Prepping Granulocyte Donor

If granulocyte transfusion is agreed upon, the transfusion center will contact their appointed Blood Center to begin looking for donors to recruit. Due to collection techniques, a small amount of Red Blood Cells are generally present in granulocyte units, thus donors should if at all possible be properly ABO/Rh (Blood Type) matched. In the US, when a donor is recruited, they may give the donor G-CSF (Granulocyte-Colony Stimulating Factor). This will cause the donor's body to produce more granulocytes, thus maximizing the amount of granulocytes that can be harvested.

Granulocyte Collection

Once ready to donate, the granulocytes are generally collected via apheresis (a machine that takes in a donors blood, centrifuges it into parts, and removes only what is being collected, and returns the rest into the patient's bloodstream). Once collected, the granulocyte unit must find its way to the patient as soon as possible. Granulocytes have a very short window of use, generally only 24 hours post collection. It is essential that this process is communicated to the patient's clinical team so that once the unit arrives at the Transfusion Center it can be transfused as soon as possible. Patients will typically receive a "course" of granulocyte transfusions, and on average receive a 5-day course. The recruited donor is expected to show up each day to donate for this cause.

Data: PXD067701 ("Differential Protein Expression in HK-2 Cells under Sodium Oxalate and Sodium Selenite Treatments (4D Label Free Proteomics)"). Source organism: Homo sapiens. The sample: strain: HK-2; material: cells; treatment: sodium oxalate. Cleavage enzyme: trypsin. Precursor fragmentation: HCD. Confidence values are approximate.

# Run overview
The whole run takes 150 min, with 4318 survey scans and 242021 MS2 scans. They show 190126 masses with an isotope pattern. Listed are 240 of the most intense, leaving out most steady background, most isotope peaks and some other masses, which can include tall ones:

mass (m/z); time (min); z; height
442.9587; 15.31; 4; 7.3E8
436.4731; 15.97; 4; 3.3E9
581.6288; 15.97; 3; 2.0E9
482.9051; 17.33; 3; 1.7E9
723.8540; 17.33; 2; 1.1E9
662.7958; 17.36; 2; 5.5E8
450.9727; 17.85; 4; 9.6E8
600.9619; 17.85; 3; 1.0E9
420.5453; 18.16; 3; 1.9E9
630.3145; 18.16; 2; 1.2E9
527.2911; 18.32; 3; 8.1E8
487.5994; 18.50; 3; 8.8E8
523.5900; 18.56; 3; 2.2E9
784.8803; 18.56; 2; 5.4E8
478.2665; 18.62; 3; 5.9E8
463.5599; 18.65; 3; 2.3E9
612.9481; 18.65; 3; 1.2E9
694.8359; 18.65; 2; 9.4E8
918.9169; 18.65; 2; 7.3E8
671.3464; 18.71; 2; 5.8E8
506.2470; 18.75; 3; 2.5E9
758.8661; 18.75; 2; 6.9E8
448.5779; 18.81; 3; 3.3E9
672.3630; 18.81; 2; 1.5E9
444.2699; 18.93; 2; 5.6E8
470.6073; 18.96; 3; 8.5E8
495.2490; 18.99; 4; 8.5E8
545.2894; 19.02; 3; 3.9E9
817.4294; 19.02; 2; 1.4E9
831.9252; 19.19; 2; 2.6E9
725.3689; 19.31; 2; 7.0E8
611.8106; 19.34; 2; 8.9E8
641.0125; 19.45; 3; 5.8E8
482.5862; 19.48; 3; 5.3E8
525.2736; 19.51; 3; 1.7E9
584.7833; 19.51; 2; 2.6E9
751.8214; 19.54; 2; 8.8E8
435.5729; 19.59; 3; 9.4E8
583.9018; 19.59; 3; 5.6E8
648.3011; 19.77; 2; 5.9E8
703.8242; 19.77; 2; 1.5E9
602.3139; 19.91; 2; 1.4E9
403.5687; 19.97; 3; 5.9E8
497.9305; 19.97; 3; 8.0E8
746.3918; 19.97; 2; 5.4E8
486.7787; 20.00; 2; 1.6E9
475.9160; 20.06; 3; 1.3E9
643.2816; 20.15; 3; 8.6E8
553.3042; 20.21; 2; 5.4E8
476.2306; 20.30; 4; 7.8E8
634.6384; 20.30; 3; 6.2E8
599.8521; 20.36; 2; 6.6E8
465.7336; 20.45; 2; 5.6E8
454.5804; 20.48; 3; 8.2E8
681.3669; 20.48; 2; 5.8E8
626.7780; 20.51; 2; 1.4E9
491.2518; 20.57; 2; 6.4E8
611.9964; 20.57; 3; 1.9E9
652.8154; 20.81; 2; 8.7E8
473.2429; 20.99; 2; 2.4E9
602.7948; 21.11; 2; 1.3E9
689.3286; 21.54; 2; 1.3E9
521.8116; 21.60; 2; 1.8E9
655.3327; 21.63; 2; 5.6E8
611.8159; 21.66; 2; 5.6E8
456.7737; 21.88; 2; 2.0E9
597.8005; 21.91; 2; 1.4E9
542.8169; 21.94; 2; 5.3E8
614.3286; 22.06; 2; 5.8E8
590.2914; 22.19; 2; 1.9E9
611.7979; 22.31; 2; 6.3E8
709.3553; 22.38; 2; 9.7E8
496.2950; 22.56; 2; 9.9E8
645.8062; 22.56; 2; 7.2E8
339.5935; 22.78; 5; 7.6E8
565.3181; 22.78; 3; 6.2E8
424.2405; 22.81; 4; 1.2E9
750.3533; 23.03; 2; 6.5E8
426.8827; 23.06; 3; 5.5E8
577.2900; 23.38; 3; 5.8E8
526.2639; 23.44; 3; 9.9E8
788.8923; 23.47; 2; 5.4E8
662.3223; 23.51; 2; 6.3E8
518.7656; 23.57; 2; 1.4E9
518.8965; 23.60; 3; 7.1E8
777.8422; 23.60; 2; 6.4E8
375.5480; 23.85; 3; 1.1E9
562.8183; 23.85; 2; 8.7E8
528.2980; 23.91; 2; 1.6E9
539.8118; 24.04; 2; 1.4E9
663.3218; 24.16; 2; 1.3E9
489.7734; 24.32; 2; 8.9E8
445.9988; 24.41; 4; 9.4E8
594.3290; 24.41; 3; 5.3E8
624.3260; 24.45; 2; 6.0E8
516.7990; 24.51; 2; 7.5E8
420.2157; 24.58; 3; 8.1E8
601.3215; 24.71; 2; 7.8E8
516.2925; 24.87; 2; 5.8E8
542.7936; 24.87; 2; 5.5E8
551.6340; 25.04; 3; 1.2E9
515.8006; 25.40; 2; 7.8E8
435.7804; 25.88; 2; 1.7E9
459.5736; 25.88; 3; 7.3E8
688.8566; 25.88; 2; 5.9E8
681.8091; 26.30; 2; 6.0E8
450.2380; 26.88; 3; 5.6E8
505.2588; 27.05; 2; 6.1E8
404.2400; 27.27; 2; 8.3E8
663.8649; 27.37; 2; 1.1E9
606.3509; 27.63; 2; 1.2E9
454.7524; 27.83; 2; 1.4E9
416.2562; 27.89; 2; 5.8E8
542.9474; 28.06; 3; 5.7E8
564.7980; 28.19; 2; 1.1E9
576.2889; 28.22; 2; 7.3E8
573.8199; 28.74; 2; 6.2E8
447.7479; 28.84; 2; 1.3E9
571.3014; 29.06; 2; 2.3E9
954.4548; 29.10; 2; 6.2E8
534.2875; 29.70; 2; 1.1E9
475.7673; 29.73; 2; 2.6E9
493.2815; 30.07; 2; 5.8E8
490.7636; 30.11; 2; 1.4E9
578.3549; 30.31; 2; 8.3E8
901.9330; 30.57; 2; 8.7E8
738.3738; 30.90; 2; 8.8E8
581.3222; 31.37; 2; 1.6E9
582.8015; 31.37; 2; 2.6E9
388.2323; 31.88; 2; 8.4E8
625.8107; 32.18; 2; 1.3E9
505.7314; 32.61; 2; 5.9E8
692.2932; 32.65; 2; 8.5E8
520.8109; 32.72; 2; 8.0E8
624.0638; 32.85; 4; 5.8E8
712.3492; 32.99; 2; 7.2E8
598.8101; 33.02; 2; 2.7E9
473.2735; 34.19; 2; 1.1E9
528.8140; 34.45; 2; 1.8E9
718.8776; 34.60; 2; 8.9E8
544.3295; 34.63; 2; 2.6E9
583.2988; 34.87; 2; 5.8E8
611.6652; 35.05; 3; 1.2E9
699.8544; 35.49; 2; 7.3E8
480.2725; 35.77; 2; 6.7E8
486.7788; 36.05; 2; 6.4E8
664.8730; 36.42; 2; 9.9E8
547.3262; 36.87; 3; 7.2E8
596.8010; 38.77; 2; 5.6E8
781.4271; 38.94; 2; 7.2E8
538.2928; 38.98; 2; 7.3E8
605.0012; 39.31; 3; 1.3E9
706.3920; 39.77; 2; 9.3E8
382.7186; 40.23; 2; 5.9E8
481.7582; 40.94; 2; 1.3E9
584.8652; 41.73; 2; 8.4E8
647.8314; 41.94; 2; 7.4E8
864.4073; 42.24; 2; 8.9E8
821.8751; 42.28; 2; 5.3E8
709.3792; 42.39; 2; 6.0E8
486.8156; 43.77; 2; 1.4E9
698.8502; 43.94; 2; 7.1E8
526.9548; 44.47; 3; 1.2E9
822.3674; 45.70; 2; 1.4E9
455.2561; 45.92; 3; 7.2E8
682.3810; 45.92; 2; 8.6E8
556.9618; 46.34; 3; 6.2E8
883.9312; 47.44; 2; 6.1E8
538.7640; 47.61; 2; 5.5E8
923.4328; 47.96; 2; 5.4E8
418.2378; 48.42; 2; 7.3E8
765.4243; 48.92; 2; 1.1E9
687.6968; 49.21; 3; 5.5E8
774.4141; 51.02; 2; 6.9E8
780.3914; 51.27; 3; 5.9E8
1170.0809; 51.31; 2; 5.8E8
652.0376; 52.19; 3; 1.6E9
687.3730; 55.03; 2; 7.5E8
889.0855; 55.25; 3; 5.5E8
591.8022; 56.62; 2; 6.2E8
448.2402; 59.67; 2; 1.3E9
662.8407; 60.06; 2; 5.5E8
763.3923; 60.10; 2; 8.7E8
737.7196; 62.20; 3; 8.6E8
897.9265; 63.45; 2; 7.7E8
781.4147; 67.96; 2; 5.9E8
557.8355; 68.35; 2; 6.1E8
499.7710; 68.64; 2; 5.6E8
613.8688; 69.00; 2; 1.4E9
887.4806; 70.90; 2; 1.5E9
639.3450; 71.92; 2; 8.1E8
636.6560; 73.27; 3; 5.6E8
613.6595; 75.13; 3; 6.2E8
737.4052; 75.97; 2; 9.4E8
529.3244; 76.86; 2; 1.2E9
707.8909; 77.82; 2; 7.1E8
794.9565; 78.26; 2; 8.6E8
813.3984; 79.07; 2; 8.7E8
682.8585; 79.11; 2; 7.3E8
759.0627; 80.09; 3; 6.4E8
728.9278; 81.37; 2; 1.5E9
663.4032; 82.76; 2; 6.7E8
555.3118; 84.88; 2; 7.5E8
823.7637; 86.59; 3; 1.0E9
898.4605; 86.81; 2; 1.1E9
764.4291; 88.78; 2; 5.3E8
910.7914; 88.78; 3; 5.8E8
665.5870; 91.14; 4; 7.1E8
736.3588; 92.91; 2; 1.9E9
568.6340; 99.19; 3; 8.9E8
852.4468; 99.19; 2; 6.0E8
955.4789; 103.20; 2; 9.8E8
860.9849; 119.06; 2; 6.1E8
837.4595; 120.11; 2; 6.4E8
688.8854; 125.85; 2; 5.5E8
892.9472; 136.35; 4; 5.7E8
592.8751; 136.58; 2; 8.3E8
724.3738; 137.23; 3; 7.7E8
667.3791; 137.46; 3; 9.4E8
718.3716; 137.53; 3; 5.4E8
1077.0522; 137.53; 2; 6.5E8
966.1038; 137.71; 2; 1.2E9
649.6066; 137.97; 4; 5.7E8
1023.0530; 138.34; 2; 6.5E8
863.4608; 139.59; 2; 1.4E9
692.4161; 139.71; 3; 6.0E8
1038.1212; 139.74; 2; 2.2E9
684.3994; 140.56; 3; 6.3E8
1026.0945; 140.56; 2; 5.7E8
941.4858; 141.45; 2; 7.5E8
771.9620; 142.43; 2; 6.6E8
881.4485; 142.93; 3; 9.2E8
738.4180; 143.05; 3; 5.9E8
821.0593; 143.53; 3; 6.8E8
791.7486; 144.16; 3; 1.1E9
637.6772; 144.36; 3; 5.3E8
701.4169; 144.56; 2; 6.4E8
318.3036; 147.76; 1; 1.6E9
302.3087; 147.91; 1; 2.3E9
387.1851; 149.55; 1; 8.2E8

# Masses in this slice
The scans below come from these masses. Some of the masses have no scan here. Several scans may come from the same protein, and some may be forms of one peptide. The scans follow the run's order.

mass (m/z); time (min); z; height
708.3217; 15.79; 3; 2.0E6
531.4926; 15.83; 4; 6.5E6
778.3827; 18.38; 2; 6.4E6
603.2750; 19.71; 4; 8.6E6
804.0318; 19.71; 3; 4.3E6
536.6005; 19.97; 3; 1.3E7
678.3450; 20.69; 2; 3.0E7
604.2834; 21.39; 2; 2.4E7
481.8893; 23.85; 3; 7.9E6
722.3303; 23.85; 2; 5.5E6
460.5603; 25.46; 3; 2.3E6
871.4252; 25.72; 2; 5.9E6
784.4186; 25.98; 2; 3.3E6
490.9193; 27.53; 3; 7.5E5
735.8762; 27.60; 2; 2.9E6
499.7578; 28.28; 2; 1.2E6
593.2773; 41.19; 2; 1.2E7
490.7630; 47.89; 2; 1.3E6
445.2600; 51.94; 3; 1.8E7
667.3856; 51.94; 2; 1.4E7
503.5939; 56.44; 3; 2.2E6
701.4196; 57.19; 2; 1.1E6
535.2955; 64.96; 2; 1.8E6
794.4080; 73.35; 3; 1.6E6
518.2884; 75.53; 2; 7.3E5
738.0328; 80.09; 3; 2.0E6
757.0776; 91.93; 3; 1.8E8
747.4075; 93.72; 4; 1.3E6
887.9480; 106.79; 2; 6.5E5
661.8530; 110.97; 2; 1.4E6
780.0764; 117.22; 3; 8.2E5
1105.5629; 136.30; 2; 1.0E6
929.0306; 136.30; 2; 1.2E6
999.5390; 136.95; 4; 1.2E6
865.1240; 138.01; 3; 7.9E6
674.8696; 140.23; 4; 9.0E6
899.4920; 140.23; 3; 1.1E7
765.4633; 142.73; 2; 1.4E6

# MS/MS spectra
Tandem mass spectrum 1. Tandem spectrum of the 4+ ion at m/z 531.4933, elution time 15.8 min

Granulocyte Safety Factors to Consider

The physician must also be aware that the vast majority of the time, infectious disease testing will not be completed by the time it is necessary to transfuse the unit. Testing generally takes longer than what the 24-hour expiration time of the unit affords. The physician will usually need to sign off agreeing to this prior to transfusion. The Blood Center will be able to provide infectious disease testing results at a later date if needed as they are still performed, just not completed in time. Blood Centers will typically have other means of ensuring safety in these situations, such as recruiting donors that are known to the Blood Center to have a clean infectious disease background. 

Patients must be closely monitored during and after transfusion of granulocytes, as it is not uncommon to have varying degrees of transfusion reactions from a granulocyte transfusion.